By Tate Luckey

As Louisville Male High School graduates and long-time friends, Robbie Dobbs and Savon Gray want to make a few things clear: it’s not “Black” Business Boxes. Yes, the box is colored, but no amount of melanin —or lack thereof — precludes you from purchasing one of their products.

And you aren’t purchasing Black “Business Boxes”. The individual products within each package aren’t from any generic big-box distributors and certainly aren’t meant solely for corporate higher-ups.

What your dollar buys is a “Black Business” Box. For their business partners, it’s a means to catch their breath; for consumers, it is a treasure chest of products from some of Louisville’s black-owned businesses.

Is it performative? Undoubtedly no; it is as simple as buying a box. Is it another aspect of “the grind”? They loathe the phrase.

It is an idea that is humble in creation, yet noble in cause.

Breaking down barriers

The available data in recent Nielsen studies shows that 43 million Black individuals in the United States have about $1.1 trillion in spending power. Forty-two percent of Black adults expect brands they purchase from to support social causes.

Dobbs and Gray have witnessed firsthand the barriers to growth exhibited by traditional venture capitalists: X company enters and wins Y competition to receive a funding grant or purchases a 12-week program for its employees to learn and network with Z firm. Gray explained that meeting with those that pony up six-figure checks for proposals scrawled hastily on paper napkins, the skeleton of concepts, grounded yet frustrated the two as they returned to the drawing board to reframe their pitch.

“You end up seeing a split in entrepreneurship…this corporate culture you have to break into,” Dobbs, a 2019 U of L graduate, said.

Despite comprising 24% of Louisville’s population, only 2.4% of businesses here are Black-owned. Add in the social and economic unrest during the onset of the COVID-19 pandemic that Dobbs observed downtown, the two had a realization. For small business owners facing stress from lack of time or financial insecurity, their road to success is filled with potholes. Black Business Boxes seeks to fill in those gaps.

“It sounds very big and complex, but if we start with black-owned businesses, then a black-owned business will get a profit. They’ll be able to hire someone, get a facility…” Gray said. “At the same time that we’re selling Black Business Boxes, we are marketing your products, getting [them] in the hands of people, and creating your customer base; almost a rewire of how Black Americans are shopping”

The two hand-assemble all boxes, purchasing goods via wholesale. For now, visiting their online store only offers a “Self Care” box, a $35 sample of body butter, lip scrub, and face masks. Like what you try? Go to the “Marketplace” tab and buy it individually. As they grow, they plan to make it subscription-based and offer seasonal items. New users can soon expect to take a preliminary survey, curating what comes in their monthly box. Interested vendors can fill out a form to send their products to be featured.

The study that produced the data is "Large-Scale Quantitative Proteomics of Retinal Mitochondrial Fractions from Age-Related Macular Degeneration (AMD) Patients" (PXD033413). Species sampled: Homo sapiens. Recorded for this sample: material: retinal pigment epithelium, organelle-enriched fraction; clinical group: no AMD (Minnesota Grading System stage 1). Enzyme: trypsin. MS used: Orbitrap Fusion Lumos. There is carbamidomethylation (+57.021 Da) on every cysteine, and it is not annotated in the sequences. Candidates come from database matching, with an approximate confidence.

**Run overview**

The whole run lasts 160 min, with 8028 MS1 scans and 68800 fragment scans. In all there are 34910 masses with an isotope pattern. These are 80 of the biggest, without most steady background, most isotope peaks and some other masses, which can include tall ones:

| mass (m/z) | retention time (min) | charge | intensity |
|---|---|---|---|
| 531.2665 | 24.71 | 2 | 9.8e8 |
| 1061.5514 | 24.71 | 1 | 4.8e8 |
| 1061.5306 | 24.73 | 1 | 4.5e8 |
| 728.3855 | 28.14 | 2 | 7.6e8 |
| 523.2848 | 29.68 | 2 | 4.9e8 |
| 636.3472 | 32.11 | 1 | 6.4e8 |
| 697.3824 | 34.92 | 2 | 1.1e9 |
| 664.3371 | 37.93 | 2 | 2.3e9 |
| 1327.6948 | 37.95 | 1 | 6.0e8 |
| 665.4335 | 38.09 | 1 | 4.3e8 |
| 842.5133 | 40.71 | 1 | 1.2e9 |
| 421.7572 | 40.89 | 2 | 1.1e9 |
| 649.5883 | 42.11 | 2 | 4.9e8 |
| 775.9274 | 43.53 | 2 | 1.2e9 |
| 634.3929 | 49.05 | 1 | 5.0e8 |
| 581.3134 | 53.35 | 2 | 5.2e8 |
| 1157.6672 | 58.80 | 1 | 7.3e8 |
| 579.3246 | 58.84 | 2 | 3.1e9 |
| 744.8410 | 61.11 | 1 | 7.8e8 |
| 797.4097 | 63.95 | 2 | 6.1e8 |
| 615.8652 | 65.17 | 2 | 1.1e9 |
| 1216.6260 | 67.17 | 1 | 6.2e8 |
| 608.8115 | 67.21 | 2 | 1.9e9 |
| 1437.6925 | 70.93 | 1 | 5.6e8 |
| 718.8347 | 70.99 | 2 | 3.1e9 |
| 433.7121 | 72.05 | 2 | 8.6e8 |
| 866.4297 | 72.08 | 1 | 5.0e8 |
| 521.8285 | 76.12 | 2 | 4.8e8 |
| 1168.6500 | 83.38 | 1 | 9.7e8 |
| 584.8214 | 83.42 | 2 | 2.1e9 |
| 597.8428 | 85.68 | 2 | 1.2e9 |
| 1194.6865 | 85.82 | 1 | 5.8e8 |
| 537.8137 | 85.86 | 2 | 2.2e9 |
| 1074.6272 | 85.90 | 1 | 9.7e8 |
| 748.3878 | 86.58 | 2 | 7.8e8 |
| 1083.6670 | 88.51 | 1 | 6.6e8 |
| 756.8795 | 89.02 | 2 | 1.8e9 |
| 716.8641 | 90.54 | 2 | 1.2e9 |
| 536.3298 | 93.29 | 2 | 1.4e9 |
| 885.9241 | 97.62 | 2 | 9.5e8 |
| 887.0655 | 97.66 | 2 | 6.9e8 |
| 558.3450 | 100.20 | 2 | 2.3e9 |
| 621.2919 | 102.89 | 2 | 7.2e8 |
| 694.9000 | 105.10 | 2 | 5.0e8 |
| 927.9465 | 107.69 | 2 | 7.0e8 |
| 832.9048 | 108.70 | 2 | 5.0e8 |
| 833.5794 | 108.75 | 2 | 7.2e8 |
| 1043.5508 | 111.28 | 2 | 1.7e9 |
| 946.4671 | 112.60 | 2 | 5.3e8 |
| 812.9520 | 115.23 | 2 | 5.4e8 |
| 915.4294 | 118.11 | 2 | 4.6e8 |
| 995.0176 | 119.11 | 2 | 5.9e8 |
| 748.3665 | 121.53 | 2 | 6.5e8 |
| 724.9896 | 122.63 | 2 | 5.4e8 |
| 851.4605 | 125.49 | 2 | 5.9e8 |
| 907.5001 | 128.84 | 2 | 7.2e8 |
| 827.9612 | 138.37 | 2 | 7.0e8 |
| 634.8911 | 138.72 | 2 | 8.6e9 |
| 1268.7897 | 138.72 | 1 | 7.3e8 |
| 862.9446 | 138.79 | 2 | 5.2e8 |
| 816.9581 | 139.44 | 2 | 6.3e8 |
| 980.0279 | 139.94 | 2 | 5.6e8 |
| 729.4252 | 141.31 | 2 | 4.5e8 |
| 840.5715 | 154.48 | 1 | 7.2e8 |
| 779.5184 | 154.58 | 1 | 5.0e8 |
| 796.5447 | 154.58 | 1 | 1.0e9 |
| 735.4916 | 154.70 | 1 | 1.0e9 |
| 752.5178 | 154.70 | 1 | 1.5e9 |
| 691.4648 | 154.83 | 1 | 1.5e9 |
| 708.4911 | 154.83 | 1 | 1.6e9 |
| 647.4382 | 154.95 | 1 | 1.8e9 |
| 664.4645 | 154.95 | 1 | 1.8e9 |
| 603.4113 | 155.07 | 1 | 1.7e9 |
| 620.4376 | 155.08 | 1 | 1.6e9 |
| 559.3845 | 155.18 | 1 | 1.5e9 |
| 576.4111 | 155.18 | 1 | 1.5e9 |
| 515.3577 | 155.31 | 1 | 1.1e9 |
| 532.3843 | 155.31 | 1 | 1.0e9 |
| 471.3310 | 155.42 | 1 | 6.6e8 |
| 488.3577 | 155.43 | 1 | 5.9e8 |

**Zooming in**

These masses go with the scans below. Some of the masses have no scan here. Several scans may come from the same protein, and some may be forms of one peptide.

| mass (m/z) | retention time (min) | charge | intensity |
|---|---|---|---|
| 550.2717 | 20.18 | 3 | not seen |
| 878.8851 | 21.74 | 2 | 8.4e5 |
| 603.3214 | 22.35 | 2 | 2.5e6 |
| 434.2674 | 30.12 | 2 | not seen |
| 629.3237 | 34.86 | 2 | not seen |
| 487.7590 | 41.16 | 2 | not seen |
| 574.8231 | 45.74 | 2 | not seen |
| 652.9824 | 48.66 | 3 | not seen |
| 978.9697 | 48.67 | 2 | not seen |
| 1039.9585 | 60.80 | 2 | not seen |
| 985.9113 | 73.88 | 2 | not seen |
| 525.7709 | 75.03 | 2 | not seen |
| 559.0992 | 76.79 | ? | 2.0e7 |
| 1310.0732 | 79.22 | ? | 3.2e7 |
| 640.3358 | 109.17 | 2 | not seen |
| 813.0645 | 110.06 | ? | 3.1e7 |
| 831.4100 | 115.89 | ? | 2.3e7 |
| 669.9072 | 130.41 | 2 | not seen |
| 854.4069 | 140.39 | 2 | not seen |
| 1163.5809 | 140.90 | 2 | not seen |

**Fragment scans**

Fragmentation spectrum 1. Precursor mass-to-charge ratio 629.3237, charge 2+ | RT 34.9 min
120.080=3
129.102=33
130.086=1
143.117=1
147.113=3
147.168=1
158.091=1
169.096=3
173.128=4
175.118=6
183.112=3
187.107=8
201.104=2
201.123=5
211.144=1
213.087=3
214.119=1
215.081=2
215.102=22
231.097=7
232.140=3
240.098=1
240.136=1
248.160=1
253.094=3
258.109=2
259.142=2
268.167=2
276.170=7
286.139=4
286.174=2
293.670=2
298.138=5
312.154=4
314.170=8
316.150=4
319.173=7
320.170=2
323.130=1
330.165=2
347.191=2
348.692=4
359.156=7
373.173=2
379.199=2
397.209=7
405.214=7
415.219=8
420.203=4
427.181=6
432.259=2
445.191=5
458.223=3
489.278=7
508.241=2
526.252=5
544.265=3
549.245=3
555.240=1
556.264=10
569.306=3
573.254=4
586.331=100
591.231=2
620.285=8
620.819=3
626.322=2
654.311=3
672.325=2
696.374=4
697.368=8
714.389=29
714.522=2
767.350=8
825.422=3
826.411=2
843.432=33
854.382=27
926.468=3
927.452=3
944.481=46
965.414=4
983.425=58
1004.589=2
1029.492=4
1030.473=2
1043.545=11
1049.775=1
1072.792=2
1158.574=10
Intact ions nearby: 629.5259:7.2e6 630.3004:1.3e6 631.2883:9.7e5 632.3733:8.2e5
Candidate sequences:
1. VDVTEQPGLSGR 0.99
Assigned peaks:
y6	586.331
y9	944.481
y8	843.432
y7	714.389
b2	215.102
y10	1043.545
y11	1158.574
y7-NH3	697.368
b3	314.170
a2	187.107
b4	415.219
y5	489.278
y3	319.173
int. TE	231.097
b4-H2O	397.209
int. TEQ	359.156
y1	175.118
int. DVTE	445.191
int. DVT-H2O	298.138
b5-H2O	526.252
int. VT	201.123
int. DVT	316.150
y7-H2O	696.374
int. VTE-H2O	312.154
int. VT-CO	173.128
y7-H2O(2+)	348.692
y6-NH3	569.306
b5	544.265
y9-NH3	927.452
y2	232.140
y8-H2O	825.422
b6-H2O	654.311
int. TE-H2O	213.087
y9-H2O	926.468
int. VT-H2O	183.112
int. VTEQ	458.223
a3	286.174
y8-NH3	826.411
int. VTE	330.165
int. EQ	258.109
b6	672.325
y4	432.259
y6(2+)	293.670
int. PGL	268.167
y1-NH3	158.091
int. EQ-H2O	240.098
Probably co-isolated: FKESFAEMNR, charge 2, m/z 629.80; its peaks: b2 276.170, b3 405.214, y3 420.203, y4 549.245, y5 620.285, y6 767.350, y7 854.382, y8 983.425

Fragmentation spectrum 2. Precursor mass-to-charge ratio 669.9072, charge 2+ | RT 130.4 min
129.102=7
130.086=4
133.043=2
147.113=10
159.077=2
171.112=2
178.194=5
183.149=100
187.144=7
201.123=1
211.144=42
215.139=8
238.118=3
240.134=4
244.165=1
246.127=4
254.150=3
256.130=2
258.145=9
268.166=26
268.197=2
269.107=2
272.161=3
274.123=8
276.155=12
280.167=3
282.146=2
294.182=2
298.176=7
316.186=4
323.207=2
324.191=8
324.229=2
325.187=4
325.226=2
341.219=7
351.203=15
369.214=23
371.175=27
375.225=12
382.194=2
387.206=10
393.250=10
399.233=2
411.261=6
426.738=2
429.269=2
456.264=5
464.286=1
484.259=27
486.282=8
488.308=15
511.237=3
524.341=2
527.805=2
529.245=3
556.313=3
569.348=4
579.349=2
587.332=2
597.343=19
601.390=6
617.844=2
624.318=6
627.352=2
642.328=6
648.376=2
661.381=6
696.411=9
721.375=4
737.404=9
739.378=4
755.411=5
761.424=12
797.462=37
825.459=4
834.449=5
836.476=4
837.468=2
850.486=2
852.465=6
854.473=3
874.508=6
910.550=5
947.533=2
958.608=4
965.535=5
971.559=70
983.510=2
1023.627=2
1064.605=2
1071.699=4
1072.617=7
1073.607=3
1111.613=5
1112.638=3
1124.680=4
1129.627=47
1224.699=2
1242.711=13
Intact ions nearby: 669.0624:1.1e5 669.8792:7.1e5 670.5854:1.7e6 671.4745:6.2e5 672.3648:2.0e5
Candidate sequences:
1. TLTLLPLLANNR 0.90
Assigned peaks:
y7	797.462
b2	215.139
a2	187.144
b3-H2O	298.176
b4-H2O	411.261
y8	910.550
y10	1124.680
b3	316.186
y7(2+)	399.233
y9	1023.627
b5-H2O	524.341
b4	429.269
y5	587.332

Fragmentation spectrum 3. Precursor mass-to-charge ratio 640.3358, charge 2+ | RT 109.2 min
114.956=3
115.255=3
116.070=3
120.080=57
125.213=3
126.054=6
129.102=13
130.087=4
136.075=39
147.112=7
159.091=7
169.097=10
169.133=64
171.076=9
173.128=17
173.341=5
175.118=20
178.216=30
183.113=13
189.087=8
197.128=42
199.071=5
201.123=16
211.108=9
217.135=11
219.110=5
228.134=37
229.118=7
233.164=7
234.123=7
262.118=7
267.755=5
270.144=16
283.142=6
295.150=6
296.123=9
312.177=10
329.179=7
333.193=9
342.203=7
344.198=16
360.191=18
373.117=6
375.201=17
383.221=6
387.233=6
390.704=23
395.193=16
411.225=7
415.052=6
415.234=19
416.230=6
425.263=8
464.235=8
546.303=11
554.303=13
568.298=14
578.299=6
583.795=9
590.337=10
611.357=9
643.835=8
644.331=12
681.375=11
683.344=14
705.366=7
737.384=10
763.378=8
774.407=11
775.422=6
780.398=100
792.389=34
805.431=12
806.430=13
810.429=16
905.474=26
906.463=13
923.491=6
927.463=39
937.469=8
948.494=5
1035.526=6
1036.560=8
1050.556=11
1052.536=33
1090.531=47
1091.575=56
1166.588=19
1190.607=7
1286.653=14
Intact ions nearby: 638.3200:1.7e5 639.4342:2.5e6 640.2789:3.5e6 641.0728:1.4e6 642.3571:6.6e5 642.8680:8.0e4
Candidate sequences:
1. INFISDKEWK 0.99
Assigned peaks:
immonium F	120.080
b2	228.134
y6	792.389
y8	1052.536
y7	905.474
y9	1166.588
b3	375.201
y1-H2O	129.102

“This is a very bootstrap business,” Gray quipped. “I’m super passionate about this, but passion doesn’t move everybody. So my biggest issue is turning that passion into logic.”

There are a few kinks they still want to work out, like social media presence and focus on the details. While uncertain how the threads they’ve created will ultimately be tied up (think Bezos’s journey with Amazon), the two are confident it’s working.

For example, local community response has been positive and media coverage is growing. They’ve ventured into corporate gifting through event partnerships with GE, Republic Bank, and the mayor. Representatives from each school in the PAC-12 conference got a box during Black History Month.

The momentum they are gathering translates into excitement about a slew of potential ways their company can partner with all levels of consumers here in Louisville. The next step is to take this concept to more formal investors, building the structures and relationships for larger partnerships.

“It would take us from the ground to the moon, and then once we make a base on the moon, it’s intergalactic everything,” Dobbs said.

A major rebrand

With the help of The Ripple Studio, a semester-long paid branding internship, Black Business Boxes worked with Haley Hartley, a U of L graphic design graduate, to find their “cool-factor.” Boutique brand studio Brackish created and facilitated the program through Humana’s Health Equity Innovation Hub and U of L’s Hite Art Institute. Below are some of the concepts they plan to implement.

“[Haley] gave us a new font, logo, and color scheme. She did a really good job in creating a product that we love,” Dobbs explained. “After all, the box itself has to be cool, too.”

For their first experience with the entrepreneurial community at U of L, it was something to cherished. One day, they even hope to gift a box to U of L President Kim Schatzel.

Those curious for more on what they offer can click here. For more updates on product drops, you can follow them on Instagram, X, and Facebook.

File Photos // Tate Luckey, The Louisville Cardinal